Fortunately, Japanese households are renown savers. Despite a gray population drawing on funds for retirement, the household savings rate has strengthened in recent years. This trend could likely compound as consumers tighten purse strings further in response to the pandemic.
It seems households are “flushed with cashed”—to trade in hyperbole. While household bond and equity holdings are experiencing an uptrend, most savings are held in cash and deposits. To be precise, collective bond holdings comprise 26 trillion yen ($240 billion), while cash and deposits account for an eye-popping 1 quadrillion yen ($9.36 trillion). Equities comprise 11.1 of Japanese portfolios, compared to about 20 percent in America.
A Bullish 2017
In 2017, Japan experienced a wave of hype centered upon cryptocurrencies like Bitcoin. Like much of Asia, consumers invested heavily in the space. Advertisements were ubiquitous and retail investors poured into the speculative digital asset. By January of 2018, 56.2 percent of bitcoin trading occurred in yen.
Throughout 2017, the price of the digital asset increased from roughly $800 to $20,000. Legal clarity likely played a pivotal role in increasing adoption among Japanese nationals. The Virtual Currency Act designated digital assets as a form of payment method but not legally-recognized currency. Furthermore, it exempted virtual currencies from the consumption tax and taxed capital gains as miscellaneous income. The Japan Financial Services also began licensing and regulating institutions during the run-up.
The chief financial officer of Japan’s largest cryptocurrency exchange Midori Kanemitsu attributed the success of the space to proper regulation. In early 2018, she told The Japan Times, “Effectively, Japan is the first and only country that has a proper legal system regulating cryptocurrency trading. That’s a big deal. Before the law regulating cryptocurrencies, people worried about what would happen to their money if an exchange were to go bust.” Given younger consumers’ risk aversion, she was likely correct in saying so.
So, what are the attitudes of Japanese speculators towards digital assets during such uncertain economic times? Personally, I can recall the virality of excitement during the 2017 run-up, and the pervasive sense of buyer’s remorse during the crash that followed.
A recent article on cointelegraph.com, suggests that sentiment hasn’t changed. According to the media resource, 100,000 yen ($930) stimulus checks issued throughout the spring and summer were not deposited into major cryptocurrency exchanges. American exchanges, on the other hand, experienced a sharp rise in $1,200 deposits following the issuance of stimulus checks of the same amount. Rather, cash and cash-like instruments rose 5.9 percent in June, suggesting Japanese consumers were depositing their checks and not investing.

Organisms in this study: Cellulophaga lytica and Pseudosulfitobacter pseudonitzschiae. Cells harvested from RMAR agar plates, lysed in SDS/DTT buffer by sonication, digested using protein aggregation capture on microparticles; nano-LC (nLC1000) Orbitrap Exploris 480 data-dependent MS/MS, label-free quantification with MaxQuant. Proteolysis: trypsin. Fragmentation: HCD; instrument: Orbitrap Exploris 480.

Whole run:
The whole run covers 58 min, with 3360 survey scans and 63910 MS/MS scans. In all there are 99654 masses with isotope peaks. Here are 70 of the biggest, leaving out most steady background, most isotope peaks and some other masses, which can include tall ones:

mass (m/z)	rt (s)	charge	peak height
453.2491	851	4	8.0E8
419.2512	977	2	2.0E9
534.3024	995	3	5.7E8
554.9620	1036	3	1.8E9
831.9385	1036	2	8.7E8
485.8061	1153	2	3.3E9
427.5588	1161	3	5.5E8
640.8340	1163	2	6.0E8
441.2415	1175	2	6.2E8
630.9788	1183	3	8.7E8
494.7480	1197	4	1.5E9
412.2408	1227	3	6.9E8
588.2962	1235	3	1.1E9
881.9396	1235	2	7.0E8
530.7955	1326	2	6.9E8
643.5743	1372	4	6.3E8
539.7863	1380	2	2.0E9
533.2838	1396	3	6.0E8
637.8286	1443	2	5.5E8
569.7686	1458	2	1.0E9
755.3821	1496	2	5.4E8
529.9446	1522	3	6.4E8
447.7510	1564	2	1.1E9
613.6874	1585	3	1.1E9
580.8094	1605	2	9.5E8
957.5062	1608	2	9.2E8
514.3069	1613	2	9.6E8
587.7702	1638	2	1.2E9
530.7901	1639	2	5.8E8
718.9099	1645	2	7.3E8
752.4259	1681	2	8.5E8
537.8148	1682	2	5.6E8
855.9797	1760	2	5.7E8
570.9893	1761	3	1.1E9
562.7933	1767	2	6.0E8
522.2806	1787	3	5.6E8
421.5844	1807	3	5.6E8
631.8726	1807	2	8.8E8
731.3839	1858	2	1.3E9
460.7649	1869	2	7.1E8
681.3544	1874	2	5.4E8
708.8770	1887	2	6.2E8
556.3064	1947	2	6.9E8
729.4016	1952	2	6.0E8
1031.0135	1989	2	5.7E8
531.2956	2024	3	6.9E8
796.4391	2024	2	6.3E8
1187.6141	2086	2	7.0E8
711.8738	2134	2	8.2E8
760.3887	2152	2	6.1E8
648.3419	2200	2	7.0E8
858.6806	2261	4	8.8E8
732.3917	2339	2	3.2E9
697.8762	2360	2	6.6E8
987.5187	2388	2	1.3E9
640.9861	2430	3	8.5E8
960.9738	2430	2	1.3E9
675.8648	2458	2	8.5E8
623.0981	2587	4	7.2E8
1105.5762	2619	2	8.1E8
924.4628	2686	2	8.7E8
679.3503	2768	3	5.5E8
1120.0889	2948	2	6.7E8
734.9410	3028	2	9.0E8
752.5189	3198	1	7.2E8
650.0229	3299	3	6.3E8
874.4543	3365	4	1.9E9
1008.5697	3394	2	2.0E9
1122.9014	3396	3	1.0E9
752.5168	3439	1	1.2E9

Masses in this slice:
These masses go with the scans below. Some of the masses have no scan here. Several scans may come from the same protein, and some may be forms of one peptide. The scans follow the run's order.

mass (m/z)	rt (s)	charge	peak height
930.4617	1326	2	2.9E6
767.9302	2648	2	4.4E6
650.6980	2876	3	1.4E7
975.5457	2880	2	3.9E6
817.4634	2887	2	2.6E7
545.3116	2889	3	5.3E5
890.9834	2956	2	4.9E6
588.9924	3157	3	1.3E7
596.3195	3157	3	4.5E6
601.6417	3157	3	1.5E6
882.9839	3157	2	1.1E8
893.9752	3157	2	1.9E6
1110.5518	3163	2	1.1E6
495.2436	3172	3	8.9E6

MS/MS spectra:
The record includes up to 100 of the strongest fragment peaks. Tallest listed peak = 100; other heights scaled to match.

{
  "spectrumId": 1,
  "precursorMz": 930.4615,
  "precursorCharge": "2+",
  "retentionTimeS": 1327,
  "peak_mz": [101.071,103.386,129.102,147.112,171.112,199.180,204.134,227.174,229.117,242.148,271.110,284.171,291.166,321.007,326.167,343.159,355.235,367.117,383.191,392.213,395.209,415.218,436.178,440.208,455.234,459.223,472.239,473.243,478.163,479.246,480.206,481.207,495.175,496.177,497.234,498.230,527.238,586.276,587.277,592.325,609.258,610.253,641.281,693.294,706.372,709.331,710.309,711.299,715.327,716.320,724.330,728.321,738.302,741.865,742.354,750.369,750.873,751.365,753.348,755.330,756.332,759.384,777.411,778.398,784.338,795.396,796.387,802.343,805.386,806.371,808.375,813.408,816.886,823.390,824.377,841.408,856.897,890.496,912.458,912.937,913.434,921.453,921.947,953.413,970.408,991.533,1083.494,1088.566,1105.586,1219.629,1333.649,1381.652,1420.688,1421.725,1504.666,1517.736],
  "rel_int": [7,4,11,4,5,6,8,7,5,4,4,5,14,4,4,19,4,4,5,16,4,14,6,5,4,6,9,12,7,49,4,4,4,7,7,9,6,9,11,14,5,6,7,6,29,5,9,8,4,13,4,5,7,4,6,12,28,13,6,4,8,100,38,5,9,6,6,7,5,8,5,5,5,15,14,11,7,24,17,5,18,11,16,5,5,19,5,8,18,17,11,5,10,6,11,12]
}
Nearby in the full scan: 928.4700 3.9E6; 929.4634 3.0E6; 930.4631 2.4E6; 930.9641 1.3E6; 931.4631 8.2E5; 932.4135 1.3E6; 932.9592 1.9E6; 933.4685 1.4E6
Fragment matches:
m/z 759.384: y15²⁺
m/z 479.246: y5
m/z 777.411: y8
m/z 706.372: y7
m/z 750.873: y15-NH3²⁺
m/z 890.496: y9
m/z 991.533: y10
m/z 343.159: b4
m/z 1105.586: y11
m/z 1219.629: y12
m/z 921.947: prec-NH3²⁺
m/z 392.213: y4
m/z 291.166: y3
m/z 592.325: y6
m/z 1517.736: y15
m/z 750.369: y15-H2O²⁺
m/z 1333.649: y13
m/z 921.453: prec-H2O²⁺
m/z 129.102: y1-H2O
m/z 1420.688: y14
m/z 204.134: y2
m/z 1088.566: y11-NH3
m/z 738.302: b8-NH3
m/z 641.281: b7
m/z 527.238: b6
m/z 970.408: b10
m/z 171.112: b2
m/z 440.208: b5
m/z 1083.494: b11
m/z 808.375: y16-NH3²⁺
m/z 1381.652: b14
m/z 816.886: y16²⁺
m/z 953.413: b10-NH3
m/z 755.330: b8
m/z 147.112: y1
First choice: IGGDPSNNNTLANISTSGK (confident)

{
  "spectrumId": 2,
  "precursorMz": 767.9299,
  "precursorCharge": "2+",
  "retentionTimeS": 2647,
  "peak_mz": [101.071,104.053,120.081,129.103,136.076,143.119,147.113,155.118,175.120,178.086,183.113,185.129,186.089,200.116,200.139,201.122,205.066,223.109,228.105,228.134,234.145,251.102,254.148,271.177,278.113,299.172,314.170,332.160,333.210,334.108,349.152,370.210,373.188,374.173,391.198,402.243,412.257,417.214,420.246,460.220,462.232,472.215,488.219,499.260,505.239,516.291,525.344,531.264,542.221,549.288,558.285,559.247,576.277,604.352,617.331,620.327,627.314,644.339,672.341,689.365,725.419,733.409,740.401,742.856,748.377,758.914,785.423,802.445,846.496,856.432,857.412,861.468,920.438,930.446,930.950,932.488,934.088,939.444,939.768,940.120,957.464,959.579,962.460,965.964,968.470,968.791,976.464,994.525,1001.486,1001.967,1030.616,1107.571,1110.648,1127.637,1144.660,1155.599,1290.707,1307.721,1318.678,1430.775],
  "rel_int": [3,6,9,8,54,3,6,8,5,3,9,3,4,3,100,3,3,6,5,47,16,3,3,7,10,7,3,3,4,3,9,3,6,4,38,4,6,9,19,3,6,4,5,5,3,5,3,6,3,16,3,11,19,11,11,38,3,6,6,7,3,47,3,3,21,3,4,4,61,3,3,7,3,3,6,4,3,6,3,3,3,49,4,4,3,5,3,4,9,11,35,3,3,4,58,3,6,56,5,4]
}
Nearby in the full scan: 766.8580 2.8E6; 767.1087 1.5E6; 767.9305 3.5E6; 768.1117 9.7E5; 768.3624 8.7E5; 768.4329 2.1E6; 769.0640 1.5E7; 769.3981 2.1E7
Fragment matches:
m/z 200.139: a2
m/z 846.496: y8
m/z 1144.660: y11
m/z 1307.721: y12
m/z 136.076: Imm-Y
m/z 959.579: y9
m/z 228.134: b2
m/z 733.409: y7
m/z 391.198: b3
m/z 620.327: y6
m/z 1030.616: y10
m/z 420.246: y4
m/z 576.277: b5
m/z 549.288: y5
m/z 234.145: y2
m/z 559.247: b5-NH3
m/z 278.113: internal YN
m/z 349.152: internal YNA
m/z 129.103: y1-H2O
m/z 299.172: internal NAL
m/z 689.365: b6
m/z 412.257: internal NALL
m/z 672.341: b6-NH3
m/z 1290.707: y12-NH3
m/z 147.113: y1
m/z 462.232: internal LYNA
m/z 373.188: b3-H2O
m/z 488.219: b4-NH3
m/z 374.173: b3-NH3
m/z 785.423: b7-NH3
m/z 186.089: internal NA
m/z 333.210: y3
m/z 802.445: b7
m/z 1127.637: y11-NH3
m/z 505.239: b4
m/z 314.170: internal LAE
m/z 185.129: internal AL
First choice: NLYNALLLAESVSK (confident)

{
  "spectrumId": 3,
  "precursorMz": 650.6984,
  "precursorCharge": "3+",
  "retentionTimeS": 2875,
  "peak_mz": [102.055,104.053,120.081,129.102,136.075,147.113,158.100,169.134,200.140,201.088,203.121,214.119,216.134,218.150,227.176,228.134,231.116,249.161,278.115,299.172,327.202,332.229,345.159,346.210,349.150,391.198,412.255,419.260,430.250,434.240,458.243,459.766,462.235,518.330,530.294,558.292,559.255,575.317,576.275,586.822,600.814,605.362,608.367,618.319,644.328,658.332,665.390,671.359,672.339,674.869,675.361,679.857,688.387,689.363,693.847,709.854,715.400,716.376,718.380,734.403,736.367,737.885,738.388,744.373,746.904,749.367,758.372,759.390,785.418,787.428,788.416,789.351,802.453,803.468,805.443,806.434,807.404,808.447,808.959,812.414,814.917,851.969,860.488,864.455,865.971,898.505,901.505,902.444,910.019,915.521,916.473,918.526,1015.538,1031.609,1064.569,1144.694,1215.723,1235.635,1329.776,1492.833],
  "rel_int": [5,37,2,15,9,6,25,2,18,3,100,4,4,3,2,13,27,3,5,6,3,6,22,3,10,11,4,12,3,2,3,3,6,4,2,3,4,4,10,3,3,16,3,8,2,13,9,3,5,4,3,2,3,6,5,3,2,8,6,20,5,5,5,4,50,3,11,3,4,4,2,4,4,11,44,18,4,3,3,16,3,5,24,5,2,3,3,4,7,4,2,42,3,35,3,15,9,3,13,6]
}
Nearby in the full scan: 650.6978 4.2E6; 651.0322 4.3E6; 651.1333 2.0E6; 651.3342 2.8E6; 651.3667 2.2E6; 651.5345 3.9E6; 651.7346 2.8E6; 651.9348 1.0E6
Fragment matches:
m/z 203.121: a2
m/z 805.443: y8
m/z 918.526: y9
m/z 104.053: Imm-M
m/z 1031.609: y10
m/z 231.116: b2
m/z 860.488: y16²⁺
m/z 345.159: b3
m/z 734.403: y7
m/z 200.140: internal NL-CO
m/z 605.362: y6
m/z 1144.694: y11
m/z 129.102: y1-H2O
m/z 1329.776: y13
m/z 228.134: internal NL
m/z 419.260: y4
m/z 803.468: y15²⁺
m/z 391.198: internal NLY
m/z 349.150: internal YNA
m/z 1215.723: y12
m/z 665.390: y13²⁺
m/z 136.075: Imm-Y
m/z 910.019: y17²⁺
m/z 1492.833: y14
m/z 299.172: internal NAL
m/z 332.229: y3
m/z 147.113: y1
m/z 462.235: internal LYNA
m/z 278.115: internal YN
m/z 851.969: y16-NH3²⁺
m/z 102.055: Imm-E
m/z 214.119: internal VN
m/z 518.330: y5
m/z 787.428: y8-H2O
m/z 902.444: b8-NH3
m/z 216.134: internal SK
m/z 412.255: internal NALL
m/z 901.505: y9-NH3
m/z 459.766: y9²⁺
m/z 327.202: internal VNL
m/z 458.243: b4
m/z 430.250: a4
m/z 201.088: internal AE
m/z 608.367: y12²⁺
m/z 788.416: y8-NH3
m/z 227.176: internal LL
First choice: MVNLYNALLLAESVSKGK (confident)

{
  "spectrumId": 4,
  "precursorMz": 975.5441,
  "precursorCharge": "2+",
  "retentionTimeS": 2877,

Panicky investors were also seemingly quick to sell during a March pull down which saw the Nikkei fall 10 percent and Bitcoin’s price plummet from about $8,600 to $5,000. User’s flooded exchanges with digital assets at that time, a situation thought to be indicative of sell pressure. This negative sentiment was underlined by regulators’ announcements downplaying the possibility of cryptocurrency ETFs and hawkish comments concerning the speculative nature of digital assets.
A Safe Haven
Unsurprisingly, it appears risk-averse households are keeping cash on hand. The Japanese economy is likely to face a difficult recovery, and a burdensome governmental debt will make it difficult for officials to provide fiscal relief.
More importantly, however, Japan’s economy is notoriously deflationary. Despite the Bank of Japan’s perpetual 2 percent inflation target, the economy is likely to contract. According to a Reuters poll of analysts, deflationary trends will continue and core consumer prices are expected to fall by 0.3 percent. The situation will likely require central bank stimulus.
Related to deflationary pressures, the Japanese yen’s recent “rapid” rise has concerned Minister of Finance Taro Aso and others. Japan’s GDP is tightly tied to exports, which have plummeted throughout the pandemic as the U.S. and others have rolled back imports. The problem is compounded by an appreciating yen, which makes Japanese goods more expensive and less competitive.
While this situation implies higher purchasing power for yen-flushed consumers, it is not without caution. In the past, the Japanese government has weakened its currency to boost exports. Japan’s current debt stands at 236 percent of GDP, limiting officials’ ability to spend their way out of the problem. Falling tax revenues are also straining governmental balance sheets. Consumers should keep a close eye on monetary policy and be wary of changes that may affect the purchasing power of their savings.